This device will accept multiple running multi-filament yarns and the wire strand. The yarns are exposed to a plurality of air streams such that the filaments of the yarns are uniformly intertwined with each other over the length of the yarn and around the wire. This treatment also causes intermittent interlacing of the yarn strands to form attachment points between the yarn strands along their lengths. These attachment points, depending on the texturizing equipment and yarn strand combination used, are normally separated by lengths of non-interlaced strands having a length of between about 0.125 and about one inch. The number of yarn strands per unit length of a combined interlaced strand will very depending on variables such as the number and composition of the yarn strands fed into the device. The practice of the present invention does not include the use of yarn overfeed into the air interlacing device. The air pressure fed into the air-interlacing device should not be so high as to destroy the structure of any spun yarn used in the practice of the present invention.

The combined yarn illustrated in FIG. 1 may be used alone or may be combined with other strands to create a variety of composite yarn structures. In the preferred embodiment depicted in FIG. 2, the composite yarn 20 includes combined yarn core strand 22 made according to the above described technique overwrapped with a first cover strand 24. The cover strand 24 is wrapped in a first direction about the core strand 22. A second cover strand 26 is overwrapped about the first core strand 24 in a direction opposite to that of the first core strand 24. Either of the first cover strand 24 or second cover strand 26 may be wrapped at a rate between about 3 to 16 turns per inch with a rate between about 8 and 14 turns per inch being preferred. The number of turns per inch selected for a particular composite yarn will depend on a variety of factors including, but not limited to, the composition and denier of the strands, the type of winding equipment that will be used to make the composite yarn, and the end use of the articles made from the composite yarn.

Turning to FIG. 3, an alternative composite yarn 30 includes a first combined yarn core strand 32 made in accordance to the above described technique laid parallel with a second core strand 34. This two-strand core structure is overwrapped with a first cover strand 36 in a first direction, which may be clock-wise our counter clock-wise. Alternatively, the composite yarn 30 may include a second cover strand 38 overwrapped about the first cover strand 36 in a direction opposite to that of the first cover strand 36. The selection of the turns per inch for each of the first and second cover strands 36, 38 may be selected using the same criteria described for the composite yarn illustrated in FIG. 2.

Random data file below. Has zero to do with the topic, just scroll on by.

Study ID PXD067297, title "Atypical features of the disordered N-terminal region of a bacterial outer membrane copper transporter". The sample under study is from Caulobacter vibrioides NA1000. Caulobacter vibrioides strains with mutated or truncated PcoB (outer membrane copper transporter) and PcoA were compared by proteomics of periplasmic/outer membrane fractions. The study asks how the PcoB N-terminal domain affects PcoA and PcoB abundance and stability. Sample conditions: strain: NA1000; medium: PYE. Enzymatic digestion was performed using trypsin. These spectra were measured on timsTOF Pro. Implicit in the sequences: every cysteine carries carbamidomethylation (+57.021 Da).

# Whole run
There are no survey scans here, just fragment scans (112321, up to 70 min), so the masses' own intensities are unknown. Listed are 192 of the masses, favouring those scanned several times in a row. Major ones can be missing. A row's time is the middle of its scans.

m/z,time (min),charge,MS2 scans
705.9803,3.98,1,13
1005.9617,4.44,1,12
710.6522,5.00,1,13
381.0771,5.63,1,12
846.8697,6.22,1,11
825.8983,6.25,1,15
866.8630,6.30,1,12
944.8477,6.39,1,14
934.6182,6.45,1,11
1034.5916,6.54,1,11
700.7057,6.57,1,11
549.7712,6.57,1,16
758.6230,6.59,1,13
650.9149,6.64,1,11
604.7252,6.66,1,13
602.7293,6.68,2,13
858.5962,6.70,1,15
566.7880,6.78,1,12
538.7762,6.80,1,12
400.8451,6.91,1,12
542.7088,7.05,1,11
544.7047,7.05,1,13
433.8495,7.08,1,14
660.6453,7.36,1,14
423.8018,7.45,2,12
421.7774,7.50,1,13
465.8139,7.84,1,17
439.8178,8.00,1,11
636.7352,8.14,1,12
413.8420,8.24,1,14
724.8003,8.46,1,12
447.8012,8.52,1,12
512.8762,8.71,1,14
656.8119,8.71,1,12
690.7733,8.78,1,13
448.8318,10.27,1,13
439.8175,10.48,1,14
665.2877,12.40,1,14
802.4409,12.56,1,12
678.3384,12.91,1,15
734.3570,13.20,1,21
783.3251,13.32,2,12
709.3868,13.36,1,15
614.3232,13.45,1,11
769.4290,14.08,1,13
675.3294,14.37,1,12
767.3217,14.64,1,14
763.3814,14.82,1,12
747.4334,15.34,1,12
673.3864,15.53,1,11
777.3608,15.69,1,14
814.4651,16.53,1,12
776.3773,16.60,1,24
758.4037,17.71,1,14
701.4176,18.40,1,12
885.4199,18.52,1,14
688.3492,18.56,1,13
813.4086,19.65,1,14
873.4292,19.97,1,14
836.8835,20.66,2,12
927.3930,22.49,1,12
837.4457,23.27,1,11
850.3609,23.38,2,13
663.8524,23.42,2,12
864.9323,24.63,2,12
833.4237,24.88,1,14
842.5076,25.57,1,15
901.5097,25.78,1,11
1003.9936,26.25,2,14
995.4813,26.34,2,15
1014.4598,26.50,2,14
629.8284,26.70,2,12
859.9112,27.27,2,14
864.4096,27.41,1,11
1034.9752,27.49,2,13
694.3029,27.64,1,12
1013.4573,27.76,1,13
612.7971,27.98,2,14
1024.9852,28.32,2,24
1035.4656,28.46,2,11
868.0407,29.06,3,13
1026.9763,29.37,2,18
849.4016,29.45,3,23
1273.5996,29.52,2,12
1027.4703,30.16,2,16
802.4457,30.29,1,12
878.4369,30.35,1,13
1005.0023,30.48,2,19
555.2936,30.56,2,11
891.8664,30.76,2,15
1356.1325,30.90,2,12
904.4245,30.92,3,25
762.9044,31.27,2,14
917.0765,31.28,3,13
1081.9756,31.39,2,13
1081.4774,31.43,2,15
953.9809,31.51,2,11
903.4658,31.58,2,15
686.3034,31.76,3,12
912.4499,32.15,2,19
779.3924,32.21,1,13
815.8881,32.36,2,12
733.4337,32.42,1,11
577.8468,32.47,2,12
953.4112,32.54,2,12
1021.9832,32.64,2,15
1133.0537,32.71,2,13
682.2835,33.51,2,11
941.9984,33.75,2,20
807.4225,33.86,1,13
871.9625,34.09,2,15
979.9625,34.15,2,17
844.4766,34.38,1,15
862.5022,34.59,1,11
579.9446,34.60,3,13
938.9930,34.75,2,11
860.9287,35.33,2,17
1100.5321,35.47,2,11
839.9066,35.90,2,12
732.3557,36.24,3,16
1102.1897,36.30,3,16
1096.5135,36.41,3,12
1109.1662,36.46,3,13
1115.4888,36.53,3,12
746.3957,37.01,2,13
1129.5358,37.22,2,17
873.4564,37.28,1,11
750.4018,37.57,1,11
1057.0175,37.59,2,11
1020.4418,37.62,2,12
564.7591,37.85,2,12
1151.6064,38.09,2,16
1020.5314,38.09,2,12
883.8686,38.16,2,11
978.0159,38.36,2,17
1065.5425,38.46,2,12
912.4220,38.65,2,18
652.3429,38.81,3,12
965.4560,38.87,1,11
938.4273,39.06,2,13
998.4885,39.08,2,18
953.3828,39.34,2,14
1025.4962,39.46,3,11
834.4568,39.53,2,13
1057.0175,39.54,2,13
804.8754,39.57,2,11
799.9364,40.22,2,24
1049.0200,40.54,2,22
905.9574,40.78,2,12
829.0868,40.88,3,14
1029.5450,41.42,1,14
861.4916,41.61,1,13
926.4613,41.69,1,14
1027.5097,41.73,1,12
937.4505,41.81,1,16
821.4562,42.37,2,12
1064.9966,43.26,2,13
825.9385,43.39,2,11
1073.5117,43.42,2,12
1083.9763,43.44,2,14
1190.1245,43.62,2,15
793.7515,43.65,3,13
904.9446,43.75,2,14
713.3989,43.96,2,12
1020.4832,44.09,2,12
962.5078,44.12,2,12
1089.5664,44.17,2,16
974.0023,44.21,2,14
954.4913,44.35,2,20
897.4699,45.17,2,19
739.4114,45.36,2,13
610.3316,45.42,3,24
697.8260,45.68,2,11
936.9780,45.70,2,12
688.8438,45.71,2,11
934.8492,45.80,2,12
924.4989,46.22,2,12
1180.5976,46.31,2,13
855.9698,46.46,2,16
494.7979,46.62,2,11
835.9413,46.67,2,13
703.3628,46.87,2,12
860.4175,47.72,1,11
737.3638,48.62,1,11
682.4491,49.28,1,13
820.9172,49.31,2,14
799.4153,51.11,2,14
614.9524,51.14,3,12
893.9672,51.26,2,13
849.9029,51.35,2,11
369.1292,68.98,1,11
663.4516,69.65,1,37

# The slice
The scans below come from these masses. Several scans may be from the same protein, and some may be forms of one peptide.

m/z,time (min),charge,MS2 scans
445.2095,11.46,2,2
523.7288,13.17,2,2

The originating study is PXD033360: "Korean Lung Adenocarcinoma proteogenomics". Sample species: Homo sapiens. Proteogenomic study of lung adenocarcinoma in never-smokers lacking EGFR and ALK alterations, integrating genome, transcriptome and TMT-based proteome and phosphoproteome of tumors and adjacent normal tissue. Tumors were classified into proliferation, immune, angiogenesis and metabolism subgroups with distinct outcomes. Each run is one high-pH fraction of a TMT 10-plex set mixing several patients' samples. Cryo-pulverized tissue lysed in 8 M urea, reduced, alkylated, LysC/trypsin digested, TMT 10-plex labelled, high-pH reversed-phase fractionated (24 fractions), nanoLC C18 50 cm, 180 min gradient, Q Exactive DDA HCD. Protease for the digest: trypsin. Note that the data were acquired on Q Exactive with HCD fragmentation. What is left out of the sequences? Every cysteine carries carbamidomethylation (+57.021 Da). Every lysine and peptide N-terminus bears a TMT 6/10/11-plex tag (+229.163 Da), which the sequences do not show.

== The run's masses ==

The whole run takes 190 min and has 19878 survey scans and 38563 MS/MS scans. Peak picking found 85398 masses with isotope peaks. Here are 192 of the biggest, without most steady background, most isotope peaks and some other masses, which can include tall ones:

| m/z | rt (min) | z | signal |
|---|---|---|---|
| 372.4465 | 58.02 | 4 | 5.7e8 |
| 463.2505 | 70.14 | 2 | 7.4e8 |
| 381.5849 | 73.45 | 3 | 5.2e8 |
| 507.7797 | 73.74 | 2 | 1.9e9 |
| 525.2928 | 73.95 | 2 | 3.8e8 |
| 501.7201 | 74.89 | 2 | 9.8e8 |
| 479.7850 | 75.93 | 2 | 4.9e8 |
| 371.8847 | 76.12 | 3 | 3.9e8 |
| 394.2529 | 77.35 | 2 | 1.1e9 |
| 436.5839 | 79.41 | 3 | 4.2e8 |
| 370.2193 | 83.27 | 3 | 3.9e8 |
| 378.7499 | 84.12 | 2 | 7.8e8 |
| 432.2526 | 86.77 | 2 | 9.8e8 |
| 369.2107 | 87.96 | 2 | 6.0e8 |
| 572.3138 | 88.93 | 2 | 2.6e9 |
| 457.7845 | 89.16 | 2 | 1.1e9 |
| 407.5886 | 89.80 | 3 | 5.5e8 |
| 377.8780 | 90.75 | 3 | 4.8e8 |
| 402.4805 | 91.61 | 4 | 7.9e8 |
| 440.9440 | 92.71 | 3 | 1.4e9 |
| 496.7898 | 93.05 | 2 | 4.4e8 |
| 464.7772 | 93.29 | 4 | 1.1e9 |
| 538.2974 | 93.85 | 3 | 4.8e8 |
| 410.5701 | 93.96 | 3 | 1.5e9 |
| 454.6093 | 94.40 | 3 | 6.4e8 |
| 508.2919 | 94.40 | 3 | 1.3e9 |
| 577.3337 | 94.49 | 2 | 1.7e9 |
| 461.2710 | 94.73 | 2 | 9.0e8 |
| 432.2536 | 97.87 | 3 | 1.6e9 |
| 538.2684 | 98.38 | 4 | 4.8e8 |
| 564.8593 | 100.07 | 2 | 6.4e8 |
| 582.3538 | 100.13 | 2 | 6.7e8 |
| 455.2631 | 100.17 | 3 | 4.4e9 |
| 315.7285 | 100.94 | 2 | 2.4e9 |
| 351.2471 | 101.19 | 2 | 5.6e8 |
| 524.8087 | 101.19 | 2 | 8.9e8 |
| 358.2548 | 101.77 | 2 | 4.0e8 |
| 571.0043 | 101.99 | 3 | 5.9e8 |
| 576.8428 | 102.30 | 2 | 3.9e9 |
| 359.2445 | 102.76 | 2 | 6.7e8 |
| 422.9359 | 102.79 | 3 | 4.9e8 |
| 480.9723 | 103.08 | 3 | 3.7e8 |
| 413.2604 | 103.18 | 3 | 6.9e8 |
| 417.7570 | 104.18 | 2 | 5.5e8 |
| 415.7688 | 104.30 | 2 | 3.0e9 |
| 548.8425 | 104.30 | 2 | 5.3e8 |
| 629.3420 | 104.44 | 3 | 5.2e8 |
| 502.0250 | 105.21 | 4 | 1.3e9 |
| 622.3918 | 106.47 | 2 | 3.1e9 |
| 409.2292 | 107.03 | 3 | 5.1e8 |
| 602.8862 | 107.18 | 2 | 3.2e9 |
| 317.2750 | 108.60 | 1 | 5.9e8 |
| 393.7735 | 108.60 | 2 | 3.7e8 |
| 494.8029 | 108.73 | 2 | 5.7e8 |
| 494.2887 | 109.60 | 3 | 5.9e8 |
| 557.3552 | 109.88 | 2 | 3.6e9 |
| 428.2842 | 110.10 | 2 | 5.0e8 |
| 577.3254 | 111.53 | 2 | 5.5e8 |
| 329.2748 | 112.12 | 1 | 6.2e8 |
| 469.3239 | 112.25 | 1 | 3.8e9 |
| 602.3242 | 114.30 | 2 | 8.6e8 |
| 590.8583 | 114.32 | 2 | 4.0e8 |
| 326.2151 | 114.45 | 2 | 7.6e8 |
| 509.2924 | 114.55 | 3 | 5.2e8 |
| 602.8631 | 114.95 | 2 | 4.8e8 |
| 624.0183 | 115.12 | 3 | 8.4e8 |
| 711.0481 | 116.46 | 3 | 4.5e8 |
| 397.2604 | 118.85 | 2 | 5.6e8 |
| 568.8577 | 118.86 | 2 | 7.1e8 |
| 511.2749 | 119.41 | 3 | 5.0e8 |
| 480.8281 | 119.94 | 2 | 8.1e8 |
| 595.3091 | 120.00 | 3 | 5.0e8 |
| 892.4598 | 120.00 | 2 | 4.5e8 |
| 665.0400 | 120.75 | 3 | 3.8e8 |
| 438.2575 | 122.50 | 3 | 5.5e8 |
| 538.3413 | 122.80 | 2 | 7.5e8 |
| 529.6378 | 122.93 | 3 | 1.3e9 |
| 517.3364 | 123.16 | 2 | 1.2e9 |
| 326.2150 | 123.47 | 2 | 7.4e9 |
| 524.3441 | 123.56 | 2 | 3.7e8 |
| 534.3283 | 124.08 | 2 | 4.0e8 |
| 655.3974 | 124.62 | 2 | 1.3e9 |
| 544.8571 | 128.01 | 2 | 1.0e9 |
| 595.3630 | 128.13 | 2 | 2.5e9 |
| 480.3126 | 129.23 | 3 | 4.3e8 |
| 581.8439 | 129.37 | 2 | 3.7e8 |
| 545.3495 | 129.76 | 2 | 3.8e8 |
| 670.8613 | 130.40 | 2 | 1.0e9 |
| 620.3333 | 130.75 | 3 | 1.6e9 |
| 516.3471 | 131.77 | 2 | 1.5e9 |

An alternative embodiment 40 is illustrated in FIG. 4. This embodiment includes a composite yarn core strand 42 made in accordance with the technique described above that has been wrapped with a single cover strand 44. This cover strand is wrapped about the core at a rate between about 8 and 16 turns per inch. The rate will vary depending on the denier of the core and cover strands and the material from which they are constructed. It will be readily apparent that a large number of core cover combinations may be made depending on the yarn available, the characteristics desired in the finished goods, and the processing equipment available. For example, more than two strands may be provided in the core construction and more than two cover strands can be provided.

Strand 12 is constructed of a flexible metallic, preferably annealed, very fine wire. The strand is desirably of stainless steel. However, other metals, such as malleable iron, copper or aluminum, will also find utility. The wire should have a total diameter of from about 0.0016 to about 0.004 inch, and preferably from about 0.002 to about 0.003 inch. The wire may be comprised of multiple wire filaments, with the total diameters of the filaments being within these ranges.

The inherently cut resistant strand 14 may be constructed from high performance fibers well known in the art. These fibers include, but are not limited to an extended-chain polyolefin, preferably an extended-chain polyethylene (sometimes referred to as “ultrahigh molecular weight polyethylene”), such as SpectraŽ fiber manufactured by Allied Signal; an aramid, such as KevlarŽ fiber manufactured by DuPont De Nemours; and a liquid crystal polymer fiber such as VectranŽ fiber manufactured by Hoescht Celanese. Another suitable inherently cut resistant fiber includes CertranŽ M available from Hoescht Celanese.